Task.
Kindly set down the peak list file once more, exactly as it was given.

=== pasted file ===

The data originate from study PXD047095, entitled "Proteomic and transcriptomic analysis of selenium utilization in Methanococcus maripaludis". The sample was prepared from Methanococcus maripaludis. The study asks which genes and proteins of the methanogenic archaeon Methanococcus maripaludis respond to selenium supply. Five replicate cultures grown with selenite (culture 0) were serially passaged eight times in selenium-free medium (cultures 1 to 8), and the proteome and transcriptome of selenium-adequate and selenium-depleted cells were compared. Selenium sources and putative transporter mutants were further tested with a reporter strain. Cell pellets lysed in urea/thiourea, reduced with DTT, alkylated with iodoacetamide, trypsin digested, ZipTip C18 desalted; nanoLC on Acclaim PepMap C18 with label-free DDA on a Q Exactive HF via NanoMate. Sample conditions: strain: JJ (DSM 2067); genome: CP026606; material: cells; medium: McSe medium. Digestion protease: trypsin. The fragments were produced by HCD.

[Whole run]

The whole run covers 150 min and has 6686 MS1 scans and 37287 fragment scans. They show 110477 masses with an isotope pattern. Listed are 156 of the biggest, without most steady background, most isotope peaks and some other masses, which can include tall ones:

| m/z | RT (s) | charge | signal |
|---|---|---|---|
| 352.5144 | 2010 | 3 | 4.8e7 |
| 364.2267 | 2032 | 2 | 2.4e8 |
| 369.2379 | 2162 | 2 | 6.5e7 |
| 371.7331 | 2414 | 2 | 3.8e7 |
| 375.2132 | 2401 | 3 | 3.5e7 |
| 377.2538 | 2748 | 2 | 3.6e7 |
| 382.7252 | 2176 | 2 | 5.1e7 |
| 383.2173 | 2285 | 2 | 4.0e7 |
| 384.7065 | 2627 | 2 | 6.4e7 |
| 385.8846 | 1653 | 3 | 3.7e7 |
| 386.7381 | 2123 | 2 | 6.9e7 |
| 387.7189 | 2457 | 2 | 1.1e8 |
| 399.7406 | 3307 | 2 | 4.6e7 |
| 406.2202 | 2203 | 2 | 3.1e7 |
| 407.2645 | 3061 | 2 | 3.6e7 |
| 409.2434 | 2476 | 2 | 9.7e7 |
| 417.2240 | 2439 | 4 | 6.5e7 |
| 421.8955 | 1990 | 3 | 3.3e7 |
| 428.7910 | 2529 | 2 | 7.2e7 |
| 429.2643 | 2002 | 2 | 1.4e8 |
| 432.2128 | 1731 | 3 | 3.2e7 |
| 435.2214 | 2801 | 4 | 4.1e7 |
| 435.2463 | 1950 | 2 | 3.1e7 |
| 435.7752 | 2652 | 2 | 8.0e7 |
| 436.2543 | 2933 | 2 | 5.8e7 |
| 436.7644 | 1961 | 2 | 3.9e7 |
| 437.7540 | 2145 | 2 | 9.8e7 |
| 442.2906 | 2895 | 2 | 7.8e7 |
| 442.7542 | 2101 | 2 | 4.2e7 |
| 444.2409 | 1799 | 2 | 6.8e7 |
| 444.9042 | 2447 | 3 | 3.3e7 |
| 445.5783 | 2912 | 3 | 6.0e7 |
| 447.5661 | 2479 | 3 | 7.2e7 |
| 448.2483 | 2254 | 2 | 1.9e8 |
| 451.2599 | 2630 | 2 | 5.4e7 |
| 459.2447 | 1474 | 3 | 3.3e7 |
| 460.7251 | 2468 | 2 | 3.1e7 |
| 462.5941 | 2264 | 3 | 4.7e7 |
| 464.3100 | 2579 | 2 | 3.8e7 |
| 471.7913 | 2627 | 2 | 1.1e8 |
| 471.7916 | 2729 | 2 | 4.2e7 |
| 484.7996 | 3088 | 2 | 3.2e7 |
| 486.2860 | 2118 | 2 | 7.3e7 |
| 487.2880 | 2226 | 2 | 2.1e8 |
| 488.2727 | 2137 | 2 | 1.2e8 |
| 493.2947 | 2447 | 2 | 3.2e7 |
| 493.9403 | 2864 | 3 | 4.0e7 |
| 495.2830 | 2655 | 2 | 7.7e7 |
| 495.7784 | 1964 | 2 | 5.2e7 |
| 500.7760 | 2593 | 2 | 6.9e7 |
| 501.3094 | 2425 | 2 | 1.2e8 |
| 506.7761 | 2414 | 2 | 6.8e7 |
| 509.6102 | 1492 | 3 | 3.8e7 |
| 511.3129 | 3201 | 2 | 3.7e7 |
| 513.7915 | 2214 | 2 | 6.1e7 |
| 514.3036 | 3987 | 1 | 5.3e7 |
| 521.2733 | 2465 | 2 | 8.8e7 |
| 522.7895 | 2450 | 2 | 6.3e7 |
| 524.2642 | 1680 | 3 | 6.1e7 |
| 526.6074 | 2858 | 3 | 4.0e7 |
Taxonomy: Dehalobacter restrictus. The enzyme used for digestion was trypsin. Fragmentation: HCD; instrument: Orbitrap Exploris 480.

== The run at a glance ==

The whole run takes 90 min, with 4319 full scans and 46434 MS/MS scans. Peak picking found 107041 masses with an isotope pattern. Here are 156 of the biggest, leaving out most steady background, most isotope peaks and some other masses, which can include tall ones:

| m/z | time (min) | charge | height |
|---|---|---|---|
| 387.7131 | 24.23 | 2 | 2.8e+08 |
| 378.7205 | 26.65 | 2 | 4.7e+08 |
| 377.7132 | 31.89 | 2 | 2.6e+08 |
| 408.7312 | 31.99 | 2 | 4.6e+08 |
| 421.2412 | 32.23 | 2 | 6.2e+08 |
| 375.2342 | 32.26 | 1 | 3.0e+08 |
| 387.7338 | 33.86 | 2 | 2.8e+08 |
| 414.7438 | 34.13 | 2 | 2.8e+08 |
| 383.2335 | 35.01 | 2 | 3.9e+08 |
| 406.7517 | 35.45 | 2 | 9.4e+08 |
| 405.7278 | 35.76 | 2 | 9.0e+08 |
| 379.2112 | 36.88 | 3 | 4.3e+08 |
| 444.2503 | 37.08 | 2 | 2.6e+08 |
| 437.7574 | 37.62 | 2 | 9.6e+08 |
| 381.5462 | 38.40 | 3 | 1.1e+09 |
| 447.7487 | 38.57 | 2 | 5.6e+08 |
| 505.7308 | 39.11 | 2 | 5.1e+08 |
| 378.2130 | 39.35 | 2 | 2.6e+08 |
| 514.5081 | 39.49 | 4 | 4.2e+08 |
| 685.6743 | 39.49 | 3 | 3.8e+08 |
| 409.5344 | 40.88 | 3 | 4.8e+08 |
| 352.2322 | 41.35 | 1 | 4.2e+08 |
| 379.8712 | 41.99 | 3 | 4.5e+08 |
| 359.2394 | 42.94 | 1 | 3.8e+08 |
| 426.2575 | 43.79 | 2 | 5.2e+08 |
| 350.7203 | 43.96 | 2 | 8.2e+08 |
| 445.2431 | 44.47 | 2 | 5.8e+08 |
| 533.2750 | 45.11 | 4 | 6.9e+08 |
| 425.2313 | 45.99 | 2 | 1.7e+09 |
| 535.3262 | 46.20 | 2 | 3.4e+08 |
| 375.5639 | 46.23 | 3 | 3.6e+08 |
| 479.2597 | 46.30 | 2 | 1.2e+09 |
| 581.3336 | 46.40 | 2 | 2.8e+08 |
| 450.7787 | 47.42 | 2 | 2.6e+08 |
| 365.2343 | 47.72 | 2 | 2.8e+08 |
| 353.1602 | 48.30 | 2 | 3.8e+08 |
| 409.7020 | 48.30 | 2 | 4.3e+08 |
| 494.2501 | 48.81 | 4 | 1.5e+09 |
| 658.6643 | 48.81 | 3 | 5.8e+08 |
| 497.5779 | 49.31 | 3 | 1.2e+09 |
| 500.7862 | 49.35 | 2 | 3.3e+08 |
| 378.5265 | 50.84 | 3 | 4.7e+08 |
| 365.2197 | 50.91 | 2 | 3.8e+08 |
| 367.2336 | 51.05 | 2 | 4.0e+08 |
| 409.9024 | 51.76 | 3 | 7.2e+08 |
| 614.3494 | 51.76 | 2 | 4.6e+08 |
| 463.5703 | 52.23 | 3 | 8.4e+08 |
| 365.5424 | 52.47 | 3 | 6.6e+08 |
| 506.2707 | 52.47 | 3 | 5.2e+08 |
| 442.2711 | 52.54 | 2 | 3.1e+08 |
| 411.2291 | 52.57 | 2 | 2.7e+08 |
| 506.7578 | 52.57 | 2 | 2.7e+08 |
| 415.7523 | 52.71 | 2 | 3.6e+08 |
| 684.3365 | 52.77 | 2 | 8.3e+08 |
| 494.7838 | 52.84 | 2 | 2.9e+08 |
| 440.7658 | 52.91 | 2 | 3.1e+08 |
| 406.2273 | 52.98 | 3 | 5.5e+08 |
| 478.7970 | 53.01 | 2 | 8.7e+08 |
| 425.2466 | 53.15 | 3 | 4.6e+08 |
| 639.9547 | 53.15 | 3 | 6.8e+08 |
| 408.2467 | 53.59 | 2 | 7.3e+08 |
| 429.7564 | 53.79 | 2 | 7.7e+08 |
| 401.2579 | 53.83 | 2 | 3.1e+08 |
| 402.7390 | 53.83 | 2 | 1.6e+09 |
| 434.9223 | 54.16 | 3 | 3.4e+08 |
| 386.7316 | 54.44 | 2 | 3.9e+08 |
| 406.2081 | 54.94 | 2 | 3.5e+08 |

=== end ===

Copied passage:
The data originate from study PXD047095, entitled "Proteomic and transcriptomic analysis of selenium utilization in Methanococcus maripaludis". The sample was prepared from Methanococcus maripaludis. The study asks which genes and proteins of the methanogenic archaeon Methanococcus maripaludis respond to selenium supply. Five replicate cultures grown with selenite (culture 0) were serially passaged eight times in selenium-free medium (cultures 1 to 8), and the proteome and transcriptome of selenium-adequate and selenium-depleted cells were compared. Selenium sources and putative transporter mutants were further tested with a reporter strain. Cell pellets lysed in urea/thiourea, reduced with DTT, alkylated with iodoacetamide, trypsin digested, ZipTip C18 desalted; nanoLC on Acclaim PepMap C18 with label-free DDA on a Q Exactive HF via NanoMate. Sample conditions: strain: JJ (DSM 2067); genome: CP026606; material: cells; medium: McSe medium. Digestion protease: trypsin. The fragments were produced by HCD.

[Whole run]

The whole run covers 150 min and has 6686 MS1 scans and 37287 fragment scans. They show 110477 masses with an isotope pattern. Listed are 156 of the biggest, without most steady background, most isotope peaks and some other masses, which can include tall ones:

| m/z | RT (s) | charge | signal |
|---|---|---|---|
| 352.5144 | 2010 | 3 | 4.8e7 |
| 364.2267 | 2032 | 2 | 2.4e8 |
| 369.2379 | 2162 | 2 | 6.5e7 |
| 371.7331 | 2414 | 2 | 3.8e7 |
| 375.2132 | 2401 | 3 | 3.5e7 |
| 377.2538 | 2748 | 2 | 3.6e7 |
| 382.7252 | 2176 | 2 | 5.1e7 |
| 383.2173 | 2285 | 2 | 4.0e7 |
| 384.7065 | 2627 | 2 | 6.4e7 |
| 385.8846 | 1653 | 3 | 3.7e7 |
| 386.7381 | 2123 | 2 | 6.9e7 |
| 387.7189 | 2457 | 2 | 1.1e8 |
| 399.7406 | 3307 | 2 | 4.6e7 |
| 406.2202 | 2203 | 2 | 3.1e7 |
| 407.2645 | 3061 | 2 | 3.6e7 |
| 409.2434 | 2476 | 2 | 9.7e7 |
| 417.2240 | 2439 | 4 | 6.5e7 |
| 421.8955 | 1990 | 3 | 3.3e7 |
| 428.7910 | 2529 | 2 | 7.2e7 |
| 429.2643 | 2002 | 2 | 1.4e8 |
| 432.2128 | 1731 | 3 | 3.2e7 |
| 435.2214 | 2801 | 4 | 4.1e7 |
| 435.2463 | 1950 | 2 | 3.1e7 |
| 435.7752 | 2652 | 2 | 8.0e7 |
| 436.2543 | 2933 | 2 | 5.8e7 |
| 436.7644 | 1961 | 2 | 3.9e7 |
| 437.7540 | 2145 | 2 | 9.8e7 |
| 442.2906 | 2895 | 2 | 7.8e7 |
| 442.7542 | 2101 | 2 | 4.2e7 |
| 444.2409 | 1799 | 2 | 6.8e7 |
| 444.9042 | 2447 | 3 | 3.3e7 |
| 445.5783 | 2912 | 3 | 6.0e7 |
| 447.5661 | 2479 | 3 | 7.2e7 |
| 448.2483 | 2254 | 2 | 1.9e8 |
| 451.2599 | 2630 | 2 | 5.4e7 |
| 459.2447 | 1474 | 3 | 3.3e7 |
| 460.7251 | 2468 | 2 | 3.1e7 |
| 462.5941 | 2264 | 3 | 4.7e7 |
| 464.3100 | 2579 | 2 | 3.8e7 |
| 471.7913 | 2627 | 2 | 1.1e8 |
| 471.7916 | 2729 | 2 | 4.2e7 |
| 484.7996 | 3088 | 2 | 3.2e7 |
| 486.2860 | 2118 | 2 | 7.3e7 |
| 487.2880 | 2226 | 2 | 2.1e8 |
| 488.2727 | 2137 | 2 | 1.2e8 |
| 493.2947 | 2447 | 2 | 3.2e7 |
| 493.9403 | 2864 | 3 | 4.0e7 |
| 495.2830 | 2655 | 2 | 7.7e7 |
| 495.7784 | 1964 | 2 | 5.2e7 |
| 500.7760 | 2593 | 2 | 6.9e7 |
| 501.3094 | 2425 | 2 | 1.2e8 |
| 506.7761 | 2414 | 2 | 6.8e7 |
| 509.6102 | 1492 | 3 | 3.8e7 |
| 511.3129 | 3201 | 2 | 3.7e7 |
| 513.7915 | 2214 | 2 | 6.1e7 |
| 514.3036 | 3987 | 1 | 5.3e7 |
| 521.2733 | 2465 | 2 | 8.8e7 |
| 522.7895 | 2450 | 2 | 6.3e7 |
| 524.2642 | 1680 | 3 | 6.1e7 |
| 526.6074 | 2858 | 3 | 4.0e7 |
Taxonomy: Dehalobacter restrictus. The enzyme used for digestion was trypsin. Fragmentation: HCD; instrument: Orbitrap Exploris 480.

== The run at a glance ==

The whole run takes 90 min, with 4319 full scans and 46434 MS/MS scans. Peak picking found 107041 masses with an isotope pattern. Here are 156 of the biggest, leaving out most steady background, most isotope peaks and some other masses, which can include tall ones:

| m/z | time (min) | charge | height |
|---|---|---|---|
| 387.7131 | 24.23 | 2 | 2.8e+08 |
| 378.7205 | 26.65 | 2 | 4.7e+08 |
| 377.7132 | 31.89 | 2 | 2.6e+08 |
| 408.7312 | 31.99 | 2 | 4.6e+08 |
| 421.2412 | 32.23 | 2 | 6.2e+08 |
| 375.2342 | 32.26 | 1 | 3.0e+08 |
| 387.7338 | 33.86 | 2 | 2.8e+08 |
| 414.7438 | 34.13 | 2 | 2.8e+08 |
| 383.2335 | 35.01 | 2 | 3.9e+08 |
| 406.7517 | 35.45 | 2 | 9.4e+08 |
| 405.7278 | 35.76 | 2 | 9.0e+08 |
| 379.2112 | 36.88 | 3 | 4.3e+08 |
| 444.2503 | 37.08 | 2 | 2.6e+08 |
| 437.7574 | 37.62 | 2 | 9.6e+08 |
| 381.5462 | 38.40 | 3 | 1.1e+09 |
| 447.7487 | 38.57 | 2 | 5.6e+08 |
| 505.7308 | 39.11 | 2 | 5.1e+08 |
| 378.2130 | 39.35 | 2 | 2.6e+08 |
| 514.5081 | 39.49 | 4 | 4.2e+08 |
| 685.6743 | 39.49 | 3 | 3.8e+08 |
| 409.5344 | 40.88 | 3 | 4.8e+08 |
| 352.2322 | 41.35 | 1 | 4.2e+08 |
| 379.8712 | 41.99 | 3 | 4.5e+08 |
| 359.2394 | 42.94 | 1 | 3.8e+08 |
| 426.2575 | 43.79 | 2 | 5.2e+08 |
| 350.7203 | 43.96 | 2 | 8.2e+08 |
| 445.2431 | 44.47 | 2 | 5.8e+08 |
| 533.2750 | 45.11 | 4 | 6.9e+08 |
| 425.2313 | 45.99 | 2 | 1.7e+09 |
| 535.3262 | 46.20 | 2 | 3.4e+08 |
| 375.5639 | 46.23 | 3 | 3.6e+08 |
| 479.2597 | 46.30 | 2 | 1.2e+09 |
| 581.3336 | 46.40 | 2 | 2.8e+08 |
| 450.7787 | 47.42 | 2 | 2.6e+08 |
| 365.2343 | 47.72 | 2 | 2.8e+08 |
| 353.1602 | 48.30 | 2 | 3.8e+08 |
| 409.7020 | 48.30 | 2 | 4.3e+08 |
| 494.2501 | 48.81 | 4 | 1.5e+09 |
| 658.6643 | 48.81 | 3 | 5.8e+08 |
| 497.5779 | 49.31 | 3 | 1.2e+09 |
| 500.7862 | 49.35 | 2 | 3.3e+08 |
| 378.5265 | 50.84 | 3 | 4.7e+08 |
| 365.2197 | 50.91 | 2 | 3.8e+08 |
| 367.2336 | 51.05 | 2 | 4.0e+08 |
| 409.9024 | 51.76 | 3 | 7.2e+08 |
| 614.3494 | 51.76 | 2 | 4.6e+08 |
| 463.5703 | 52.23 | 3 | 8.4e+08 |
| 365.5424 | 52.47 | 3 | 6.6e+08 |
| 506.2707 | 52.47 | 3 | 5.2e+08 |
| 442.2711 | 52.54 | 2 | 3.1e+08 |
| 411.2291 | 52.57 | 2 | 2.7e+08 |
| 506.7578 | 52.57 | 2 | 2.7e+08 |
| 415.7523 | 52.71 | 2 | 3.6e+08 |
| 684.3365 | 52.77 | 2 | 8.3e+08 |
| 494.7838 | 52.84 | 2 | 2.9e+08 |
| 440.7658 | 52.91 | 2 | 3.1e+08 |
| 406.2273 | 52.98 | 3 | 5.5e+08 |
| 478.7970 | 53.01 | 2 | 8.7e+08 |
| 425.2466 | 53.15 | 3 | 4.6e+08 |
| 639.9547 | 53.15 | 3 | 6.8e+08 |
| 408.2467 | 53.59 | 2 | 7.3e+08 |
| 429.7564 | 53.79 | 2 | 7.7e+08 |
| 401.2579 | 53.83 | 2 | 3.1e+08 |
| 402.7390 | 53.83 | 2 | 1.6e+09 |
| 434.9223 | 54.16 | 3 | 3.4e+08 |
| 386.7316 | 54.44 | 2 | 3.9e+08 |
| 406.2081 | 54.94 | 2 | 3.5e+08 |